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Treating Stage 4 Lung Cancer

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Medications Used to Treat Stage 4 Lung Cancer

Medically Reviewed By Teresa Hagan Thomas PHD, BA, RN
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Though radiation and surgery may be needed in some cases, metastatic lung cancer is usually treated with a variety of systemic medications.

Doctor Changing a Chemotherapy Dosage

Non-small cell lung cancer (NSCLC) is the most common type of lung cancer, accounting for approximately 85-90% of cases. Stage 4, or metastatic, NSCLC refers to lung cancer that has spread beyond the chest to areas such as the brain or bones.

Though there isn’t a cure for stage 4 NSCLC, several therapies are available to help you live longer, reduce your symptoms, and improve your quality of life. When making treatment decisions, your doctor will consider the location of your cancer, whether specific genetic mutations are present in your cancer cells, your overall health, and your preferences. Lung cancer that is widespread typically requires systemic medications, meaning treatments that travel through your bloodstream to reach cancer cells throughout the body.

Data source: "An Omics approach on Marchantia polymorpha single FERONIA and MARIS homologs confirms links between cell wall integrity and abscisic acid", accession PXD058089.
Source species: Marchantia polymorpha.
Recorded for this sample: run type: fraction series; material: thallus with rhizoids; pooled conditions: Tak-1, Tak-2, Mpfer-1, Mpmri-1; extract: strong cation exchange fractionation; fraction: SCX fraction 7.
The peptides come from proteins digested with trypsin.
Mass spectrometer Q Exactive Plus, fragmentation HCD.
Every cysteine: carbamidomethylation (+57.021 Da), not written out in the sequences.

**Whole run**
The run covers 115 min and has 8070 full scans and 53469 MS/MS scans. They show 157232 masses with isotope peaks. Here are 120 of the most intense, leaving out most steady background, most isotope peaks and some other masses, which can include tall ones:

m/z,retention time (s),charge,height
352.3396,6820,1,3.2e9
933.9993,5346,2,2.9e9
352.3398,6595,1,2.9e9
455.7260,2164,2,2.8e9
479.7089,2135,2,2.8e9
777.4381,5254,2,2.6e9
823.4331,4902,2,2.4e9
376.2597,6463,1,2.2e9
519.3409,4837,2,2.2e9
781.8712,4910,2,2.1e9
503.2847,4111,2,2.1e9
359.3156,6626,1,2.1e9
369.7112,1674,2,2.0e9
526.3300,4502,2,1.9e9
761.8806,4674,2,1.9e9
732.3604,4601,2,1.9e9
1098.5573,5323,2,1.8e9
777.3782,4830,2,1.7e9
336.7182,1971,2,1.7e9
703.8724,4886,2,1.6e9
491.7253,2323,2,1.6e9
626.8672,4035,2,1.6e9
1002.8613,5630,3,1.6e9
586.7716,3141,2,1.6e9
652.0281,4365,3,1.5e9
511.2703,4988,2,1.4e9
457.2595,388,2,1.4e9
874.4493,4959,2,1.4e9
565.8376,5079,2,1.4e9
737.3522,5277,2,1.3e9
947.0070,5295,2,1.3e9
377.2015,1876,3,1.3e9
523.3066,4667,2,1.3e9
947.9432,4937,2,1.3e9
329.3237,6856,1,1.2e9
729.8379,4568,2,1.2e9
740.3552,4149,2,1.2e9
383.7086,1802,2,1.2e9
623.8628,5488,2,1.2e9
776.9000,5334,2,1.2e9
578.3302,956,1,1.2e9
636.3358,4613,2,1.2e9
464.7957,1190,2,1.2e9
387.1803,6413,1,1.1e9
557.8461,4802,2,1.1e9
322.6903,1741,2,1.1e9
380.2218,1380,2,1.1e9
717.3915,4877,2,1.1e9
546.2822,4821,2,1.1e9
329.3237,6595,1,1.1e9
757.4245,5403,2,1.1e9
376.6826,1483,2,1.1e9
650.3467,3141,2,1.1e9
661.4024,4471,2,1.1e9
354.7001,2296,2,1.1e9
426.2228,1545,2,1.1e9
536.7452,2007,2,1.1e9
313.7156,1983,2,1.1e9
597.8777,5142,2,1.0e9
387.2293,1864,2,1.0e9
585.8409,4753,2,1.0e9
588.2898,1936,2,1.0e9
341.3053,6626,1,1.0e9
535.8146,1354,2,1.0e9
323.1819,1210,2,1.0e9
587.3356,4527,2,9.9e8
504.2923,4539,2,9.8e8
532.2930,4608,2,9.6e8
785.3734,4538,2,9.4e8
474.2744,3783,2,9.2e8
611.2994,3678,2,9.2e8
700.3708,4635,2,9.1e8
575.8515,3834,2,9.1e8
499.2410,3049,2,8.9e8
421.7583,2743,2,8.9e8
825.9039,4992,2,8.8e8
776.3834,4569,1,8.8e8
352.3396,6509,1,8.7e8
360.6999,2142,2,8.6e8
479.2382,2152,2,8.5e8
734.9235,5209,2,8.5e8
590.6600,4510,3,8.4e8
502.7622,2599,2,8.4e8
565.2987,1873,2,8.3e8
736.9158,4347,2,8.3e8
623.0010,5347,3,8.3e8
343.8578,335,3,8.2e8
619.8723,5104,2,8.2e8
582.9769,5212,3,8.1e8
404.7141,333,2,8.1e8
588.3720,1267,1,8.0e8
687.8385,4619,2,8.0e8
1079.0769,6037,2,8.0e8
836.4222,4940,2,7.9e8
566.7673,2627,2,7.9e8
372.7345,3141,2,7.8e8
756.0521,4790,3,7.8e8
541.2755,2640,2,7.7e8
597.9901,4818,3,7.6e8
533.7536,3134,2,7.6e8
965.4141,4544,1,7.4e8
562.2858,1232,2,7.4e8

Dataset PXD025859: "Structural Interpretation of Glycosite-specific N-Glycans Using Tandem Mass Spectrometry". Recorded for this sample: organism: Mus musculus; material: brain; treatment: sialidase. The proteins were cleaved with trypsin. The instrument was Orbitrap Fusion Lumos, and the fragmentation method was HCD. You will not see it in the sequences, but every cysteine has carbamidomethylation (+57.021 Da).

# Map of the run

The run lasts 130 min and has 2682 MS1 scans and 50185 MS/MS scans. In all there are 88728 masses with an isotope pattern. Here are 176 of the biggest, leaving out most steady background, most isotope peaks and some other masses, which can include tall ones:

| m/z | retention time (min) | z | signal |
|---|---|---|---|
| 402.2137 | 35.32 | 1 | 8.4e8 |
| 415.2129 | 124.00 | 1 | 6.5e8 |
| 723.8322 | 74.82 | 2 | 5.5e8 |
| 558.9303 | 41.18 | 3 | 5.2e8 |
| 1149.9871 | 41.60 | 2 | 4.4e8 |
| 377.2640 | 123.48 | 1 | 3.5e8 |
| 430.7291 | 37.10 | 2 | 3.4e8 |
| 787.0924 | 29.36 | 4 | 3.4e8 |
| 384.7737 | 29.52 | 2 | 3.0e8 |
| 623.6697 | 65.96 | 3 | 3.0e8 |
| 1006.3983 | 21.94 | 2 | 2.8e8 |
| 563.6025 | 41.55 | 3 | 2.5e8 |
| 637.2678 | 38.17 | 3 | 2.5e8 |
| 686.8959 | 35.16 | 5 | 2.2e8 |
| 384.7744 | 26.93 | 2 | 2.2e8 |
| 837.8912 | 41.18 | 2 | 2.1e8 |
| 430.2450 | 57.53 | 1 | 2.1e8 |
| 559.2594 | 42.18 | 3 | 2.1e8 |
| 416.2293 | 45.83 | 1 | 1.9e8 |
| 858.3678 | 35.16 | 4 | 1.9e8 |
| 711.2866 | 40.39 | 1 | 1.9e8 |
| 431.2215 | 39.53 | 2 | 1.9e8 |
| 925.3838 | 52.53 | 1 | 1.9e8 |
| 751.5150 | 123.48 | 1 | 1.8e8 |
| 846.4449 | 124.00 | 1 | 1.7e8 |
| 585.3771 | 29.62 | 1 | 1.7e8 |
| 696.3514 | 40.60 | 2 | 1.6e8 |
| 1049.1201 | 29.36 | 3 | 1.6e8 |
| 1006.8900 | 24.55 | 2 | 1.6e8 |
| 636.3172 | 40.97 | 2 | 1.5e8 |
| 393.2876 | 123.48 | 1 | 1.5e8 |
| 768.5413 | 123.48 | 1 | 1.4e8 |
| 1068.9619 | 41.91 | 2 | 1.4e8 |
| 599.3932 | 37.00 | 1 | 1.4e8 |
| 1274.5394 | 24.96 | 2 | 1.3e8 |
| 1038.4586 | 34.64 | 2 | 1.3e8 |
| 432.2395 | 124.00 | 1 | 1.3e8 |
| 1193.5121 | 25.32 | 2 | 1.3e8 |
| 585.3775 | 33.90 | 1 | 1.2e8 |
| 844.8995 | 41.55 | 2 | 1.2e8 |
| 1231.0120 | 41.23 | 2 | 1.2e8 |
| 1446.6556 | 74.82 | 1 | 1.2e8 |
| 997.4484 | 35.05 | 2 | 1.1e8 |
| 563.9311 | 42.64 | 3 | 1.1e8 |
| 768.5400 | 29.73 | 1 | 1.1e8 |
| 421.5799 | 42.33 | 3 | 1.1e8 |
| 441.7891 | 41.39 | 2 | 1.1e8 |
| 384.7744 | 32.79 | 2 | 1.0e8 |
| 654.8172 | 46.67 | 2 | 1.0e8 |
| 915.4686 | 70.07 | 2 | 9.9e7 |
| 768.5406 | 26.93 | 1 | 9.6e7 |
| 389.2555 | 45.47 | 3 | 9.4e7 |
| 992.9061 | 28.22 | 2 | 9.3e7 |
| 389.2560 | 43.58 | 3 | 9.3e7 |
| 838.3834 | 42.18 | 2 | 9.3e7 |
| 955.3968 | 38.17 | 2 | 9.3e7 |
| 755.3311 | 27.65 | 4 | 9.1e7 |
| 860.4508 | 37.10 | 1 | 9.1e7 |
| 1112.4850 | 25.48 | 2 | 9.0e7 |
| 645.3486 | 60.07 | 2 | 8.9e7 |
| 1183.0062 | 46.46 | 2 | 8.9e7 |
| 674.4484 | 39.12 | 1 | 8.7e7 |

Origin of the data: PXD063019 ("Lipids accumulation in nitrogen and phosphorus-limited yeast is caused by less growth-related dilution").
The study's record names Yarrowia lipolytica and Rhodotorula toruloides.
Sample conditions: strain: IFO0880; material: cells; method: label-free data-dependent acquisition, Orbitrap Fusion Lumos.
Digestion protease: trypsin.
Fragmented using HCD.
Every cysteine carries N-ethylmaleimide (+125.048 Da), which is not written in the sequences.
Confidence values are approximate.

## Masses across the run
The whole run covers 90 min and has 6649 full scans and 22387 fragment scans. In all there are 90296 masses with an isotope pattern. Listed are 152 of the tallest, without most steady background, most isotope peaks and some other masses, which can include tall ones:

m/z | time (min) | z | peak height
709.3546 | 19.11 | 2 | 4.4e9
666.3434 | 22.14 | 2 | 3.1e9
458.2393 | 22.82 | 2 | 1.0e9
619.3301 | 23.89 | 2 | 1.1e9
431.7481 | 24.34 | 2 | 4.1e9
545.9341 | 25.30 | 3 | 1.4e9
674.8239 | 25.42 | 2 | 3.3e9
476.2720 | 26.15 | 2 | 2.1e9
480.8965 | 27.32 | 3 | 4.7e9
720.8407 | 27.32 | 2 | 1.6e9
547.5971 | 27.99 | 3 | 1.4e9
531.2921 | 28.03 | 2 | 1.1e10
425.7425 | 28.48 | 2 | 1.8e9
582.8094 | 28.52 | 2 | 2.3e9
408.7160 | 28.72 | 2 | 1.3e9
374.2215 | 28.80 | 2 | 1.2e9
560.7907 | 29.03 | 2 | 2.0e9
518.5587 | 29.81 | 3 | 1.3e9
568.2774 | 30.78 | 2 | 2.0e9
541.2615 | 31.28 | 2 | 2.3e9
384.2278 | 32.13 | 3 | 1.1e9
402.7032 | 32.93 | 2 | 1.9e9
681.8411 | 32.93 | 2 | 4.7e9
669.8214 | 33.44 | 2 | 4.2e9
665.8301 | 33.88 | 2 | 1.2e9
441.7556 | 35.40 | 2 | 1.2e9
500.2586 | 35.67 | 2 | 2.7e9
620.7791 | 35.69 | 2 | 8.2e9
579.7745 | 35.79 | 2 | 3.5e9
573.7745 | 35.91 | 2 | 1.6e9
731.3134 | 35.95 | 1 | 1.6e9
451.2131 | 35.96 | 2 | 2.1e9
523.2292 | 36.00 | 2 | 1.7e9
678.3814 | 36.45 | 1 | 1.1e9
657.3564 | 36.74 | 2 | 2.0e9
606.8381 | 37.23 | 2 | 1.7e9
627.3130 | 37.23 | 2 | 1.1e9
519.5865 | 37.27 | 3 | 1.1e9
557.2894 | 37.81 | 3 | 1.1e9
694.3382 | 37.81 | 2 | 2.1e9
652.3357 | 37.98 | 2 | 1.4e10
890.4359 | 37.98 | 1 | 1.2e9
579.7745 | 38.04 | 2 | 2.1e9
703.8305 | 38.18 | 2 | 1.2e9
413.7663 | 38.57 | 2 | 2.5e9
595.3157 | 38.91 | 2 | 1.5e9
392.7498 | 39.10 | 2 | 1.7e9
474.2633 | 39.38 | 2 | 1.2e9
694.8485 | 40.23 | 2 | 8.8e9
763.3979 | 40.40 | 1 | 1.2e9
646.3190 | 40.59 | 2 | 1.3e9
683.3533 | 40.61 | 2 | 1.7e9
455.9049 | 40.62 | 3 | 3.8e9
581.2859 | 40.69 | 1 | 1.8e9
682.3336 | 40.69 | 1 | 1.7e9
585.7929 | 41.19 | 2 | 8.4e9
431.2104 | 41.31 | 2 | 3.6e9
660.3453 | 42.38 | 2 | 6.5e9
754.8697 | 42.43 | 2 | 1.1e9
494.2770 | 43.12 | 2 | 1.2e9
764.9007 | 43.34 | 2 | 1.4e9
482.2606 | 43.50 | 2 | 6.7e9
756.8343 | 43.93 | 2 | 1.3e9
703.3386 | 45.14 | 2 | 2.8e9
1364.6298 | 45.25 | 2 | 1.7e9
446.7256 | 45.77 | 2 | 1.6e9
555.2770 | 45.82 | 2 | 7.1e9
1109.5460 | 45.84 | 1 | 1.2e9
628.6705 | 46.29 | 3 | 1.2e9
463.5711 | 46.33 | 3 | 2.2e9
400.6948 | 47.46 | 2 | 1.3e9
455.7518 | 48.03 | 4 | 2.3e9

Chemotherapy, often called “chemo,” is a type of medication typically infused into a vein in a doctor’s office or hospital. Chemotherapy is given in cycles, alternating treatment periods with a few weeks of recovery. These drugs attack fast-growing cancer cells by stopping them from growing and dividing.

Chemotherapy may be given as a first-line treatment for stage 4 NSCLC or used for lung cancer that progresses after initial treatment. It may be given alone or in addition to immunotherapy. Platinum-based chemotherapy drugs, such as cisplatin (Platinol) or carboplatin (Paraplatin), are commonly used and may be combined with other forms of chemotherapy.

Chemotherapy can also affect healthy cells, so it may not be appropriate for people with underlying health conditions or who wouldn’t tolerate side effects well. Potential side effects include:

  • increased risk of infection
  • fatigue
  • easy bruising or bleeding
  • hair loss
  • nausea and vomiting
  • diarrhea or constipation

Targeted therapy

Targeted therapy is part of a growing cancer treatment modality, sometimes called precision medicine. Lung cancer cells have mutations, or changes, in their genes that allow them to grow out of control. Targeted treatments “target” these specific gene changes, interfering with cancer cells’ ability to grow and spread. Compared to chemotherapy, targeted therapy is less likely to harm healthy cells in your body.

Your tumor or blood will be tested for certain gene mutations to find out if you are a candidate for a targeted treatment. For example, you may receive one of these targeted drugs if you have the associated cancer cell abnormality:

  • osimertinib (Tagrisso) for the epidermal growth factor receptor (EGFR) mutation
  • alectinib (Alecensa) for anaplastic lymphoma kinase (ALK) gene fusion
  • crizotinib (Xalkori), entrectinib (Rozlytrek), or ceritinib (Zykadia) for the ROS1 gene mutation
  • selpercatinib (Retevmo) or pralsetinib (Gavreto) for the RET gene mutation
  • capmatinib (Tabrecta) or tepotinib (Tepmetko) for the MET gene mutation